In addition, we have everything you need to trim your tree including tree stands, ornaments and lights. If you do not need a tree and you would still like to contribute to our efforts, we have garland, wreaths and door swags. We also carry outside ornamental lighting and replacement bulbs.

The lot is located at Optimist Park. Take Seth Child to Amherst. Turn east on Amherst toward Little Apple Toyota-Honda and then go left to 317 Plymate Lane. Hours are 9 a.m. to 8 p.m. on weekends and 4 to 9 p.m. on weekdays. Our volunteer staff will observe social distancing and wear masks. We encourage our customers to do the same.

Please shop the Optimist Tree Lot this holiday season and help us to support positive activities for our local youth. Your satisfaction is absolutely guaranteed.

Bruce Bidwell, Jim Franke,

Optimist Tree Lot co-chairs

Pott Co. courthouse decked out for the season

Historic Pottawatomie County Courthouse once again is lit for the holidays through a collaborative effort from the State Historical Society, the county commissioners, the Administrative Department, Public Works Maintenance and generous donations from a local business, Westmoreland Area Chamber, Citizens for Courthouse Conservation and citizens of Westmoreland and Pottawatomie County.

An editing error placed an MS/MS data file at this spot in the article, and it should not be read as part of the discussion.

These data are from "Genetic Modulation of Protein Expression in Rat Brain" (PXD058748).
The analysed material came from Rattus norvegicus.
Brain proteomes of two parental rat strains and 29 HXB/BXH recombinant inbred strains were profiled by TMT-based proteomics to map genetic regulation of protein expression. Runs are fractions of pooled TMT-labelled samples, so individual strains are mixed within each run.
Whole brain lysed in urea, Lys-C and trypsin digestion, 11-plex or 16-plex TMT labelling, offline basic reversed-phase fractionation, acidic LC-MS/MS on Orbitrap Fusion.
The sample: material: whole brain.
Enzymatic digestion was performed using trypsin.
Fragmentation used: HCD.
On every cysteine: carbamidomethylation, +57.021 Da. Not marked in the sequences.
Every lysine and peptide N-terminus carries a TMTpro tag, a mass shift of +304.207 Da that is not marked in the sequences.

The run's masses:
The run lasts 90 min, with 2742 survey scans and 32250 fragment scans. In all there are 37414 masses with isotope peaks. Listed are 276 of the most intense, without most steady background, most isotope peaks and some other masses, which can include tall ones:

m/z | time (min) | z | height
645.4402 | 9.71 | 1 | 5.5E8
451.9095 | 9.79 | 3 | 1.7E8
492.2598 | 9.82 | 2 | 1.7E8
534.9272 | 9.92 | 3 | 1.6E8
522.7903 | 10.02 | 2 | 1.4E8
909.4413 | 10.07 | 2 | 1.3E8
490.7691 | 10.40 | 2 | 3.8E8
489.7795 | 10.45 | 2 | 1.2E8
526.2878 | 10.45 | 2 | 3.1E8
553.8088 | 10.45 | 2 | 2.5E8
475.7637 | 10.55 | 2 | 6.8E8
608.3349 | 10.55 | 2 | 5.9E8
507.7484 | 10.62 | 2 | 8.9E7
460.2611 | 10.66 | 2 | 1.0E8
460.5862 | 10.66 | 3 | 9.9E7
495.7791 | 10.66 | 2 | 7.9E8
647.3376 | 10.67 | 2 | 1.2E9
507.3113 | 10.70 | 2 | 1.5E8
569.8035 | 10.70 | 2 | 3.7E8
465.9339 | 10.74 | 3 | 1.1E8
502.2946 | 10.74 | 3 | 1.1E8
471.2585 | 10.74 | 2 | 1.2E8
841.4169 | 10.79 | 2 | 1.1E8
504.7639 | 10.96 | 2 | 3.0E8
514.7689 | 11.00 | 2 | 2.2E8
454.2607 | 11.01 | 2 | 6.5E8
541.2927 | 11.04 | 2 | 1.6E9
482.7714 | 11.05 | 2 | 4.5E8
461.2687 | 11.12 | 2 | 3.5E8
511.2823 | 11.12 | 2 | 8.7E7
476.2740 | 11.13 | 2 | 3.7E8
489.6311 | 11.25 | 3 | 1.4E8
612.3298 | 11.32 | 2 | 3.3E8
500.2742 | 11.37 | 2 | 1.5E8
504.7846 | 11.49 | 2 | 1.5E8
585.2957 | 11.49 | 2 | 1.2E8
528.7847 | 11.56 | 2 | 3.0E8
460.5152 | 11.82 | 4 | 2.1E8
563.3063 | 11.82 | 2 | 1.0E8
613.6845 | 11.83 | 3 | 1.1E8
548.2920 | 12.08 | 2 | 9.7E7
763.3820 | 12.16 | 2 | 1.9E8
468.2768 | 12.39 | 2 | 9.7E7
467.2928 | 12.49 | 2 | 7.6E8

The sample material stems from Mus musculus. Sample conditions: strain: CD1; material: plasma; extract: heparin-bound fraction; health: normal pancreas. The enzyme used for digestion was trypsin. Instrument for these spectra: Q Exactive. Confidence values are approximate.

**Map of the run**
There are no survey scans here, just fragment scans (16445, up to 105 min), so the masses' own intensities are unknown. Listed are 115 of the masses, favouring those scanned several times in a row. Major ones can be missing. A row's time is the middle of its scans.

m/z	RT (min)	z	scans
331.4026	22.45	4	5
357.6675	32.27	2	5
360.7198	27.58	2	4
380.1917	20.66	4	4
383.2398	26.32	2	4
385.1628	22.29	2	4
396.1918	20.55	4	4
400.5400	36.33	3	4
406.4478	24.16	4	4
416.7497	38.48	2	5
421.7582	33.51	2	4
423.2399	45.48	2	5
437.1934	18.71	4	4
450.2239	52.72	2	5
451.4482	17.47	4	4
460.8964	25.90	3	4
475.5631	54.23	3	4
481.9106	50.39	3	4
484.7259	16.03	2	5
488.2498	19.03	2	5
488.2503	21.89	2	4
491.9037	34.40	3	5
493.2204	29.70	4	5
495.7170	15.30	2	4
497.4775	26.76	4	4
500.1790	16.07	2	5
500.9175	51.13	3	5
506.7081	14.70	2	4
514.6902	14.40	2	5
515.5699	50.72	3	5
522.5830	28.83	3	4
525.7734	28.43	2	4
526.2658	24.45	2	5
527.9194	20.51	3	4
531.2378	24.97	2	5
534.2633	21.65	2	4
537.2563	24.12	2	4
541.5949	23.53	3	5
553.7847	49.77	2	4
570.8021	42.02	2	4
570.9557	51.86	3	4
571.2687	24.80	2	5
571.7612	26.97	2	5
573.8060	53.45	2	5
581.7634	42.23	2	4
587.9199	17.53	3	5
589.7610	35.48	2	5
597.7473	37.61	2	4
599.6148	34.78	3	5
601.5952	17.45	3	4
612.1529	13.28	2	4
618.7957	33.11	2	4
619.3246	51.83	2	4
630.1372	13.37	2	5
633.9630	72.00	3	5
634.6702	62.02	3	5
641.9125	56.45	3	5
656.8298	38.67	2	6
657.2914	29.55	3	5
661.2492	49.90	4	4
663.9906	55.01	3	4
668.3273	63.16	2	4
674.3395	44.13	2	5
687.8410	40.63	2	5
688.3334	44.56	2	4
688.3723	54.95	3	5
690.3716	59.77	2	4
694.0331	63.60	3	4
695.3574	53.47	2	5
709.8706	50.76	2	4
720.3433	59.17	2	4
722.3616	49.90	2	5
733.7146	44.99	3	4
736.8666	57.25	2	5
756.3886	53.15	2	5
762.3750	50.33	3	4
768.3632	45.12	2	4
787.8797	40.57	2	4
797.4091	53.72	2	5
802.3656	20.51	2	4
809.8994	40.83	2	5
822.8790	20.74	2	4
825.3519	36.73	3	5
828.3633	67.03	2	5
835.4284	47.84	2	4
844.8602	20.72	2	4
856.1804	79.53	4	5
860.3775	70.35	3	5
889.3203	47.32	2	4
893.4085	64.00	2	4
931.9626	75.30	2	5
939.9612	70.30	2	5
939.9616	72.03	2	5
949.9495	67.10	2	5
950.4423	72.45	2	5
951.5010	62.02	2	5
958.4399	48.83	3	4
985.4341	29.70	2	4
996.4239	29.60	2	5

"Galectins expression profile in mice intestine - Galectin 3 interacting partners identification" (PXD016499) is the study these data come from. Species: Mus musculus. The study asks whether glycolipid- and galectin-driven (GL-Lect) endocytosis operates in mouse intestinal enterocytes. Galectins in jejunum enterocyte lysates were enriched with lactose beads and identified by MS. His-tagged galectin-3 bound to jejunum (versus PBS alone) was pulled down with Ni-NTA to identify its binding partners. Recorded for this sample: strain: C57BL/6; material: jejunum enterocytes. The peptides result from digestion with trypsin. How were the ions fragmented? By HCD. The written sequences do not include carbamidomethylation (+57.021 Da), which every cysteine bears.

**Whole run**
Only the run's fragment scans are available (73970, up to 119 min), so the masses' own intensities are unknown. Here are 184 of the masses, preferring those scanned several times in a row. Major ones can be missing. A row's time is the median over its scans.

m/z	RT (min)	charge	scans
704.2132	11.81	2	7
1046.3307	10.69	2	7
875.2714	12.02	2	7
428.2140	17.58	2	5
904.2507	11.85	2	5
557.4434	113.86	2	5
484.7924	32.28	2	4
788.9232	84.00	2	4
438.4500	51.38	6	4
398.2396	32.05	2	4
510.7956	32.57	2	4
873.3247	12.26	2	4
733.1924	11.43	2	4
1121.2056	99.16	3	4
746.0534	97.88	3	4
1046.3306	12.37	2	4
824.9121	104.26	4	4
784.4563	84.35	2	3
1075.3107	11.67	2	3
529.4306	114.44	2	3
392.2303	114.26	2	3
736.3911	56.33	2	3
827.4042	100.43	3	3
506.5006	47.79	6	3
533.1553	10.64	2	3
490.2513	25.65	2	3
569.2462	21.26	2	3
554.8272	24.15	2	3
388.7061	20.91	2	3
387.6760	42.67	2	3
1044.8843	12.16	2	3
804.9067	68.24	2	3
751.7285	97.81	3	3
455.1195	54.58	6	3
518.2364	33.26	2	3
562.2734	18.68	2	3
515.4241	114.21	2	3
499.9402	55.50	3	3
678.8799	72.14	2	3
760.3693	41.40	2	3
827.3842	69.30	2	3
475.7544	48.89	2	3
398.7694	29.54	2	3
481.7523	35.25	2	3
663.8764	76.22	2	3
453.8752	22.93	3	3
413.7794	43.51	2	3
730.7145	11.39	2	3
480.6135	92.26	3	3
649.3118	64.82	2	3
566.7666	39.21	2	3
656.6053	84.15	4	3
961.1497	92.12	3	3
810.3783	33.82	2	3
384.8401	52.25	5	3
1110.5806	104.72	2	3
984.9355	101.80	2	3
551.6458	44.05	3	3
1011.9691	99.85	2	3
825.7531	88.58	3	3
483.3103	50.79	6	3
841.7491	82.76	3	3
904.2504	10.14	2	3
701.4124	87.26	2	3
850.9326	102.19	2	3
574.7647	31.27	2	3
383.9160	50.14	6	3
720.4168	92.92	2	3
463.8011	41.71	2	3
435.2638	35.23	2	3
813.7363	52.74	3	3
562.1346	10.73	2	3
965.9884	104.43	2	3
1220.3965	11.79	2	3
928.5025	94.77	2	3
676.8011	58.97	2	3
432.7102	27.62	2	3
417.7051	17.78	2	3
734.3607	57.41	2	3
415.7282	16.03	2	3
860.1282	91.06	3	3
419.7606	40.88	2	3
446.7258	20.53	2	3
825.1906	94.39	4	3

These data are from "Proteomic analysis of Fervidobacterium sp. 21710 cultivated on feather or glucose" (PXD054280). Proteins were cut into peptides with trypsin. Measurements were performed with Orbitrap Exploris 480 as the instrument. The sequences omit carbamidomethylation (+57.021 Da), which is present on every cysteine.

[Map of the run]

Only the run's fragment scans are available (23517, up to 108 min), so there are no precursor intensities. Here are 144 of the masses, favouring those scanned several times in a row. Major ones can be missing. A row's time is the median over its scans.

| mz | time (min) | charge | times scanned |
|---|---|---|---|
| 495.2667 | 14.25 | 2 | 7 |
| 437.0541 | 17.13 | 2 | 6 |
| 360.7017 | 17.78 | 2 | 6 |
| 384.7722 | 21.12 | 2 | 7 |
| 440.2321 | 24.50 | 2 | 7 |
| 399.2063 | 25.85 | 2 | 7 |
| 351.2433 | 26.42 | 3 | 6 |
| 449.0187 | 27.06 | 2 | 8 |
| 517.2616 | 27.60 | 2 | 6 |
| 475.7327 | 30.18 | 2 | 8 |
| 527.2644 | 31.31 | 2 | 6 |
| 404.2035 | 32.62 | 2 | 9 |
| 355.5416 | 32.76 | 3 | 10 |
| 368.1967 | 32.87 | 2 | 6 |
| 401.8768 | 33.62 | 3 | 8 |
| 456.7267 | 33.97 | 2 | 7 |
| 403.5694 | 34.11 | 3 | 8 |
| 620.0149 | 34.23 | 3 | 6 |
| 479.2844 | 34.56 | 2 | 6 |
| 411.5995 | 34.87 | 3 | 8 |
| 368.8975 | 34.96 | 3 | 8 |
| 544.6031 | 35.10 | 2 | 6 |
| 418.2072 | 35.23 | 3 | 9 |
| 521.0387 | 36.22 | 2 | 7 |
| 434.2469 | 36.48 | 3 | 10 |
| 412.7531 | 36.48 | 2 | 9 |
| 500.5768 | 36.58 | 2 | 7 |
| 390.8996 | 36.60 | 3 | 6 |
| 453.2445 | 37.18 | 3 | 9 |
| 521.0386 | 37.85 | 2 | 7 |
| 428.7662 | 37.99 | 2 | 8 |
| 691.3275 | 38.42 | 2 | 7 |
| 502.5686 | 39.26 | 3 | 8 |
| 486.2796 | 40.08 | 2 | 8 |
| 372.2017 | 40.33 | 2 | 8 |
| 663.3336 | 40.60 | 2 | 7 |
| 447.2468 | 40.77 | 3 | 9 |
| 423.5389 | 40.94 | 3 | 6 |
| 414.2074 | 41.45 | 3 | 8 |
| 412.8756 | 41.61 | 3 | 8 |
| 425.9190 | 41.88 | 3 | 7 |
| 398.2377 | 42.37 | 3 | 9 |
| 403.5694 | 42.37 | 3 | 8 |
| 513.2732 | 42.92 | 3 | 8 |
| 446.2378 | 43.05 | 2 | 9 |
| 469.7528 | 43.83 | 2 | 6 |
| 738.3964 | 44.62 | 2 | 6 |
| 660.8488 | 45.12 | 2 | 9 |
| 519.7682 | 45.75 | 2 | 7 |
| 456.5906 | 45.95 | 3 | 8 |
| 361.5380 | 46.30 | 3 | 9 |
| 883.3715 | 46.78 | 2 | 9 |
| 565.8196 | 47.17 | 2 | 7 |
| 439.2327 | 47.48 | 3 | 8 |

A photo is on Facebook. But to truly appreciate the awesomeness of your Pottawatomie County Courthouse, drive to Westmoreland during the holidays and make it an evening to visit other communities in our large, diverse, growing county.

Dorothy Campbell,


Elections workers deserve our thanks

On Nov. 16, just before the Riley County clerk (Rich Vargo) asked the county commissioners to approve the 2020 general election canvass, he informed them that elections office employees had been working 60 to 80 hours per week over the previous several weeks to insure a proper election. Each commissioner dutifully thanked the staff for their service. I’m sure most Riley Countians will agree that they deserve our gratitude for having executed an orderly, safe, efficient and honest election during a raging pandemic in a year of record-breaking voter participation.

What I’m not sure of is why our county clerk should have to defy his own party leaders to make mail-in ballots available to all voters. What I don’t get is why our honest elections-employees are ridiculed as “deep-state operatives” for faithfully performing their duties? How did Kansans delude themselves into accepting Chris Kobach accusations that massive voting-fraud has been countenanced by conservative, Republican Secretaries of State and dozens of Republican County Clerks and their honest employees like those in Riley County? How do those same people make themselves believe that their neighbors’ sons and daughters who grow up and go off to K-State or some other school to get a degree in journalism somehow morph into “Enemies of the American People”? And how can we possibly preserve our democracy for our grandchildren in a country where half of our population is so willing to believe such obvious lies?

Carl Reed,

1418 Leavenworth St.